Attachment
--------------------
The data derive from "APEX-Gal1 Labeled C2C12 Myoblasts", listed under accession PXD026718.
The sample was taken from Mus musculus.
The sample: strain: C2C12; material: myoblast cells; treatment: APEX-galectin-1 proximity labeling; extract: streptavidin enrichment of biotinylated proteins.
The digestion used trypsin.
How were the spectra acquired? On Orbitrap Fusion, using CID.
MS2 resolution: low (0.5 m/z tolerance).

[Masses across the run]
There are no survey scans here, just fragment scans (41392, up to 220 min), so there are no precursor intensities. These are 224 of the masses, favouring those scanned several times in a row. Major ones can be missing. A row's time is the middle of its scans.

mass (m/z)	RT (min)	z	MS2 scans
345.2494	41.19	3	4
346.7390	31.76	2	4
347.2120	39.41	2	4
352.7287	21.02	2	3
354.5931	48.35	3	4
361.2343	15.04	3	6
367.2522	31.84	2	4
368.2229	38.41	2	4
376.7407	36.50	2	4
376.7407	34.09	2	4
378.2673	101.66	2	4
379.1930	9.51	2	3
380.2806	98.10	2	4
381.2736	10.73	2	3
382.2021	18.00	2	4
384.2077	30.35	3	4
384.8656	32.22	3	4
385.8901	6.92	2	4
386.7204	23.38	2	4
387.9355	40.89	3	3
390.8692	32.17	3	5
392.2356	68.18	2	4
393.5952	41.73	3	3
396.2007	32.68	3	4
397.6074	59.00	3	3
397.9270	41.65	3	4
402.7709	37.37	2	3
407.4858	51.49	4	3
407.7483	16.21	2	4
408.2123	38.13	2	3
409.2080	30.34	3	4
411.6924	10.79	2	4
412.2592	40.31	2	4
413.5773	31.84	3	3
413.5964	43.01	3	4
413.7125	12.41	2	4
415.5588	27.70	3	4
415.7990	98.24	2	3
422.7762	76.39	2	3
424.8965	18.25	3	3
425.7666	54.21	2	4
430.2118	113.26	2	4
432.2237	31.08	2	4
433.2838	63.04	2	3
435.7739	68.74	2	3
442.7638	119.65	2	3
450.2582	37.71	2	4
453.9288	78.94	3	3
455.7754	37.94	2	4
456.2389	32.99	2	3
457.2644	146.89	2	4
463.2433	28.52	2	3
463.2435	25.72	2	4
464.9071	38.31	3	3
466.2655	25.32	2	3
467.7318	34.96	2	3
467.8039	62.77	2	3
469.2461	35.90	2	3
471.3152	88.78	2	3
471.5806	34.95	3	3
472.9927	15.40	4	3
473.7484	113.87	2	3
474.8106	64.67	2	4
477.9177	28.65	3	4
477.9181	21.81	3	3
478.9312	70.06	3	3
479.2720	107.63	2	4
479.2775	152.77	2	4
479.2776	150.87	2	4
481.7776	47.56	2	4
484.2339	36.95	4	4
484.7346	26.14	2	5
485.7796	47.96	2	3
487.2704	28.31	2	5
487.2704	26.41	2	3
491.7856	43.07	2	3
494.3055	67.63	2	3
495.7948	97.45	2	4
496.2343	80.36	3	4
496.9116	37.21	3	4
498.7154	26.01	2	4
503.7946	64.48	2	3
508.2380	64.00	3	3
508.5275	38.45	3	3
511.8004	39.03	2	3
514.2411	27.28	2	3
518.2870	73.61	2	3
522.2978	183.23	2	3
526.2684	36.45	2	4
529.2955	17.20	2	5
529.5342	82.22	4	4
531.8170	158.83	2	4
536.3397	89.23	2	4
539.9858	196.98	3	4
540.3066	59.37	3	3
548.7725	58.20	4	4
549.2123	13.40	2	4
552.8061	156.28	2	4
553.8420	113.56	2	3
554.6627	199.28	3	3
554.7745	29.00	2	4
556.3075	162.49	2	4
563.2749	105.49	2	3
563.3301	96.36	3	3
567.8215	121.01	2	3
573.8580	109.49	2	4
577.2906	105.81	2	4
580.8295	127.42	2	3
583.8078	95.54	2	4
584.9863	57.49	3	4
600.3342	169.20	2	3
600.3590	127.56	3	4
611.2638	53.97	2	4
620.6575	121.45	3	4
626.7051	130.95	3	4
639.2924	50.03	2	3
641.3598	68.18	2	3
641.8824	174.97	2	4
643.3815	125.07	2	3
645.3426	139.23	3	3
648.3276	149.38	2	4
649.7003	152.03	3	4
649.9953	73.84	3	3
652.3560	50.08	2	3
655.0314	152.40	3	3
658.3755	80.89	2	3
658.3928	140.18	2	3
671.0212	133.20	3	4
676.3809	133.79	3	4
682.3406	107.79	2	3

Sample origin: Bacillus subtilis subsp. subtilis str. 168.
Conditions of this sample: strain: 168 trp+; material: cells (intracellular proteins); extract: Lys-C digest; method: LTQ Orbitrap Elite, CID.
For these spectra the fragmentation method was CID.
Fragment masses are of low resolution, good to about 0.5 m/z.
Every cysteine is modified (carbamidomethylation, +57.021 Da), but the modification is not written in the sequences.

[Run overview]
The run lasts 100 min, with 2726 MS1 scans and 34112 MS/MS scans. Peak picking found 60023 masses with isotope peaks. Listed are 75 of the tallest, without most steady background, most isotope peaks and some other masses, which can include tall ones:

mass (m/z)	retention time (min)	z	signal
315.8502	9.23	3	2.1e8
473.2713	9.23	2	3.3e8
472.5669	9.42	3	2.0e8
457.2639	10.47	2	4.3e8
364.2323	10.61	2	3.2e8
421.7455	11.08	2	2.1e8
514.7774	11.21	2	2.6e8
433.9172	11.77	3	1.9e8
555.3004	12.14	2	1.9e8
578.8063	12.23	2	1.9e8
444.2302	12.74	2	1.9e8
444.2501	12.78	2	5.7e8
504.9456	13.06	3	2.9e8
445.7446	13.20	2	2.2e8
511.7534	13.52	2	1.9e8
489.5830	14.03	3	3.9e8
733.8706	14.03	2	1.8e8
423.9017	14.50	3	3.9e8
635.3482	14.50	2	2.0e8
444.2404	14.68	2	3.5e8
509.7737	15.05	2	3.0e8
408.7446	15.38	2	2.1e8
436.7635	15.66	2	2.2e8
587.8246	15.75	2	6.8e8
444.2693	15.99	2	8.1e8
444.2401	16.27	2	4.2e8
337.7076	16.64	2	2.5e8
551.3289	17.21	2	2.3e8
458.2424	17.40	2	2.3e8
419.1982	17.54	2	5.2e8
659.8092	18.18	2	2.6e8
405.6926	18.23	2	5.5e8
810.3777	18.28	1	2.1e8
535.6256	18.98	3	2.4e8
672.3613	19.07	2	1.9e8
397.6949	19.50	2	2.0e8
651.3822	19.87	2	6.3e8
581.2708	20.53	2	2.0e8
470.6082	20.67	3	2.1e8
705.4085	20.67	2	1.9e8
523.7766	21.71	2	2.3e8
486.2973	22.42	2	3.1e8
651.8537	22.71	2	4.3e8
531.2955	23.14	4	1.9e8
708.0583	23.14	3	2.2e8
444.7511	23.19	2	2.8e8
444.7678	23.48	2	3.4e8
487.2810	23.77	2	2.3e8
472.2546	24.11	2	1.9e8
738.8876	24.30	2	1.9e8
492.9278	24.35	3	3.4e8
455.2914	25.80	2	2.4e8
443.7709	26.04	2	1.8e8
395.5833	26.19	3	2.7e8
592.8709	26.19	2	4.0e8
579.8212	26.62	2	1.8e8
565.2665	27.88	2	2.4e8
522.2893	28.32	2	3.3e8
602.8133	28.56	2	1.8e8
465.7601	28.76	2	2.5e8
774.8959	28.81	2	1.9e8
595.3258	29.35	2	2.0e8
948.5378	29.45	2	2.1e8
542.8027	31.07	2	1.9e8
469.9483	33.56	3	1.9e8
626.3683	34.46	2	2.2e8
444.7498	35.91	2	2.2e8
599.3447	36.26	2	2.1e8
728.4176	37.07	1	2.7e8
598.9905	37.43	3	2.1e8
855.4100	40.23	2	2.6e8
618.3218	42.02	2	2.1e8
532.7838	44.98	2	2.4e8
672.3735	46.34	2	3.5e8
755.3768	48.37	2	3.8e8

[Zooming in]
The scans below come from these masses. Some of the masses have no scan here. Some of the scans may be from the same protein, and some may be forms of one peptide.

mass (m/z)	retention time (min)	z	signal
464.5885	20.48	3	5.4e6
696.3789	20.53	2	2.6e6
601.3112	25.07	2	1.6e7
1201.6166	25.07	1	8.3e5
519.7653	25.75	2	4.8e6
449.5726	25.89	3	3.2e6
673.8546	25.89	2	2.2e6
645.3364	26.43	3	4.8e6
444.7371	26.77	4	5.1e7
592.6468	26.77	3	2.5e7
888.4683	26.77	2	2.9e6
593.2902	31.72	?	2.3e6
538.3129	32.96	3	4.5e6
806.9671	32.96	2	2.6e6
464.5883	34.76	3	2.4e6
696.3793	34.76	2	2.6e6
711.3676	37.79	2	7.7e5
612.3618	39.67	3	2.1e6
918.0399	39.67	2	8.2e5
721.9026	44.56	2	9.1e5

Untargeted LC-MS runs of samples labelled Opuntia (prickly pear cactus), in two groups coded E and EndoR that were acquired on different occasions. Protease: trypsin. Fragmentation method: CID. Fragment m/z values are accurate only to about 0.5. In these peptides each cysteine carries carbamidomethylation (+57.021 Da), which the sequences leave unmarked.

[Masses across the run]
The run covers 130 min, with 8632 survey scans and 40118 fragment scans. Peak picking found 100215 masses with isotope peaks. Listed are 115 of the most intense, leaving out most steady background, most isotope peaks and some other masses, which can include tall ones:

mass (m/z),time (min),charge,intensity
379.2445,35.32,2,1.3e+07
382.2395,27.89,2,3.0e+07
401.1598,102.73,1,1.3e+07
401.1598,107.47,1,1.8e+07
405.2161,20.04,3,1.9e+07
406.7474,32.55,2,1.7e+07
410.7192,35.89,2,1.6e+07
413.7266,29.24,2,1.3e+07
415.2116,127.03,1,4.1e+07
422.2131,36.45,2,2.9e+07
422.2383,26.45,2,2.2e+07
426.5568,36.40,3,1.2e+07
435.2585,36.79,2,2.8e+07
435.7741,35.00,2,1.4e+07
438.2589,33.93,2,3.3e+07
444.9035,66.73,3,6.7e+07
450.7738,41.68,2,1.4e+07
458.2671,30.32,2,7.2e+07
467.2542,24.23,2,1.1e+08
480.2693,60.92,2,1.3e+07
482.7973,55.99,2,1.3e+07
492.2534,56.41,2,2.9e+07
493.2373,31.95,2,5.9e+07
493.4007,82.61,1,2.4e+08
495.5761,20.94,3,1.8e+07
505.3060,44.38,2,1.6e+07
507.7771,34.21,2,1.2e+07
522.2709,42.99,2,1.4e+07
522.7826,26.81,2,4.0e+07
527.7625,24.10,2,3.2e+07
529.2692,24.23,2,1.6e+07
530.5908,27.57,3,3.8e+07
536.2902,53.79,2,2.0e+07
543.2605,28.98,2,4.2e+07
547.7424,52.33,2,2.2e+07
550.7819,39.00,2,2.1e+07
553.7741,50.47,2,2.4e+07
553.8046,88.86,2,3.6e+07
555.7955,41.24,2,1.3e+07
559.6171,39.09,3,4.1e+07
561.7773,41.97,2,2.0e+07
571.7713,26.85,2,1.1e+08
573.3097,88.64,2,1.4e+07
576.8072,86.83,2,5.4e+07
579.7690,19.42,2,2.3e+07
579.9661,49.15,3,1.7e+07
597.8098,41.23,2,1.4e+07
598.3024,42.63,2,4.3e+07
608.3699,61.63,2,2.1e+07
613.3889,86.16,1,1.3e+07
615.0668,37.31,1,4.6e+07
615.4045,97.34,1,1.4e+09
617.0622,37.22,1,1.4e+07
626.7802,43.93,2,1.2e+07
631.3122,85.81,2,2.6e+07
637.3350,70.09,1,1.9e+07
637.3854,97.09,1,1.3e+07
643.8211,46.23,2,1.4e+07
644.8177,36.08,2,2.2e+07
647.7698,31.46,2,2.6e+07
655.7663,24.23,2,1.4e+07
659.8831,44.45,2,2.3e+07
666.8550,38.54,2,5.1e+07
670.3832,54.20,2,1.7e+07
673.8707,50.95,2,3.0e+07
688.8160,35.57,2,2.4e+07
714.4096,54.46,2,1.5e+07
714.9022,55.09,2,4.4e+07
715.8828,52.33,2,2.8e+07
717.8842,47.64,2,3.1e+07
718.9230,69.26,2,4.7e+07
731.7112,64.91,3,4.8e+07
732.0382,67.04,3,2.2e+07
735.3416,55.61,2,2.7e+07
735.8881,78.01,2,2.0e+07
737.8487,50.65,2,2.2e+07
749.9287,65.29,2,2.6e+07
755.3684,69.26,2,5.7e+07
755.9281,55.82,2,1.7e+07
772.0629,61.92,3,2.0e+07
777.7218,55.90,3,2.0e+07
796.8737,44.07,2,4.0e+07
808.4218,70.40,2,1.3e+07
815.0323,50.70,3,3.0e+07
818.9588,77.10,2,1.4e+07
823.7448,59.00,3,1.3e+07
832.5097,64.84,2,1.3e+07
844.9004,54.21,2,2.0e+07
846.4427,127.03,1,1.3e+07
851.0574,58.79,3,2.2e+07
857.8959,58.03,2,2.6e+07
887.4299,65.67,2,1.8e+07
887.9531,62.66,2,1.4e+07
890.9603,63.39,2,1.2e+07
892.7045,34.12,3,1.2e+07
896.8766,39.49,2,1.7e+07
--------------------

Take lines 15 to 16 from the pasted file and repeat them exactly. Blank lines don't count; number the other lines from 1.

361.2343	15.04	3	6
367.2522	31.84	2	4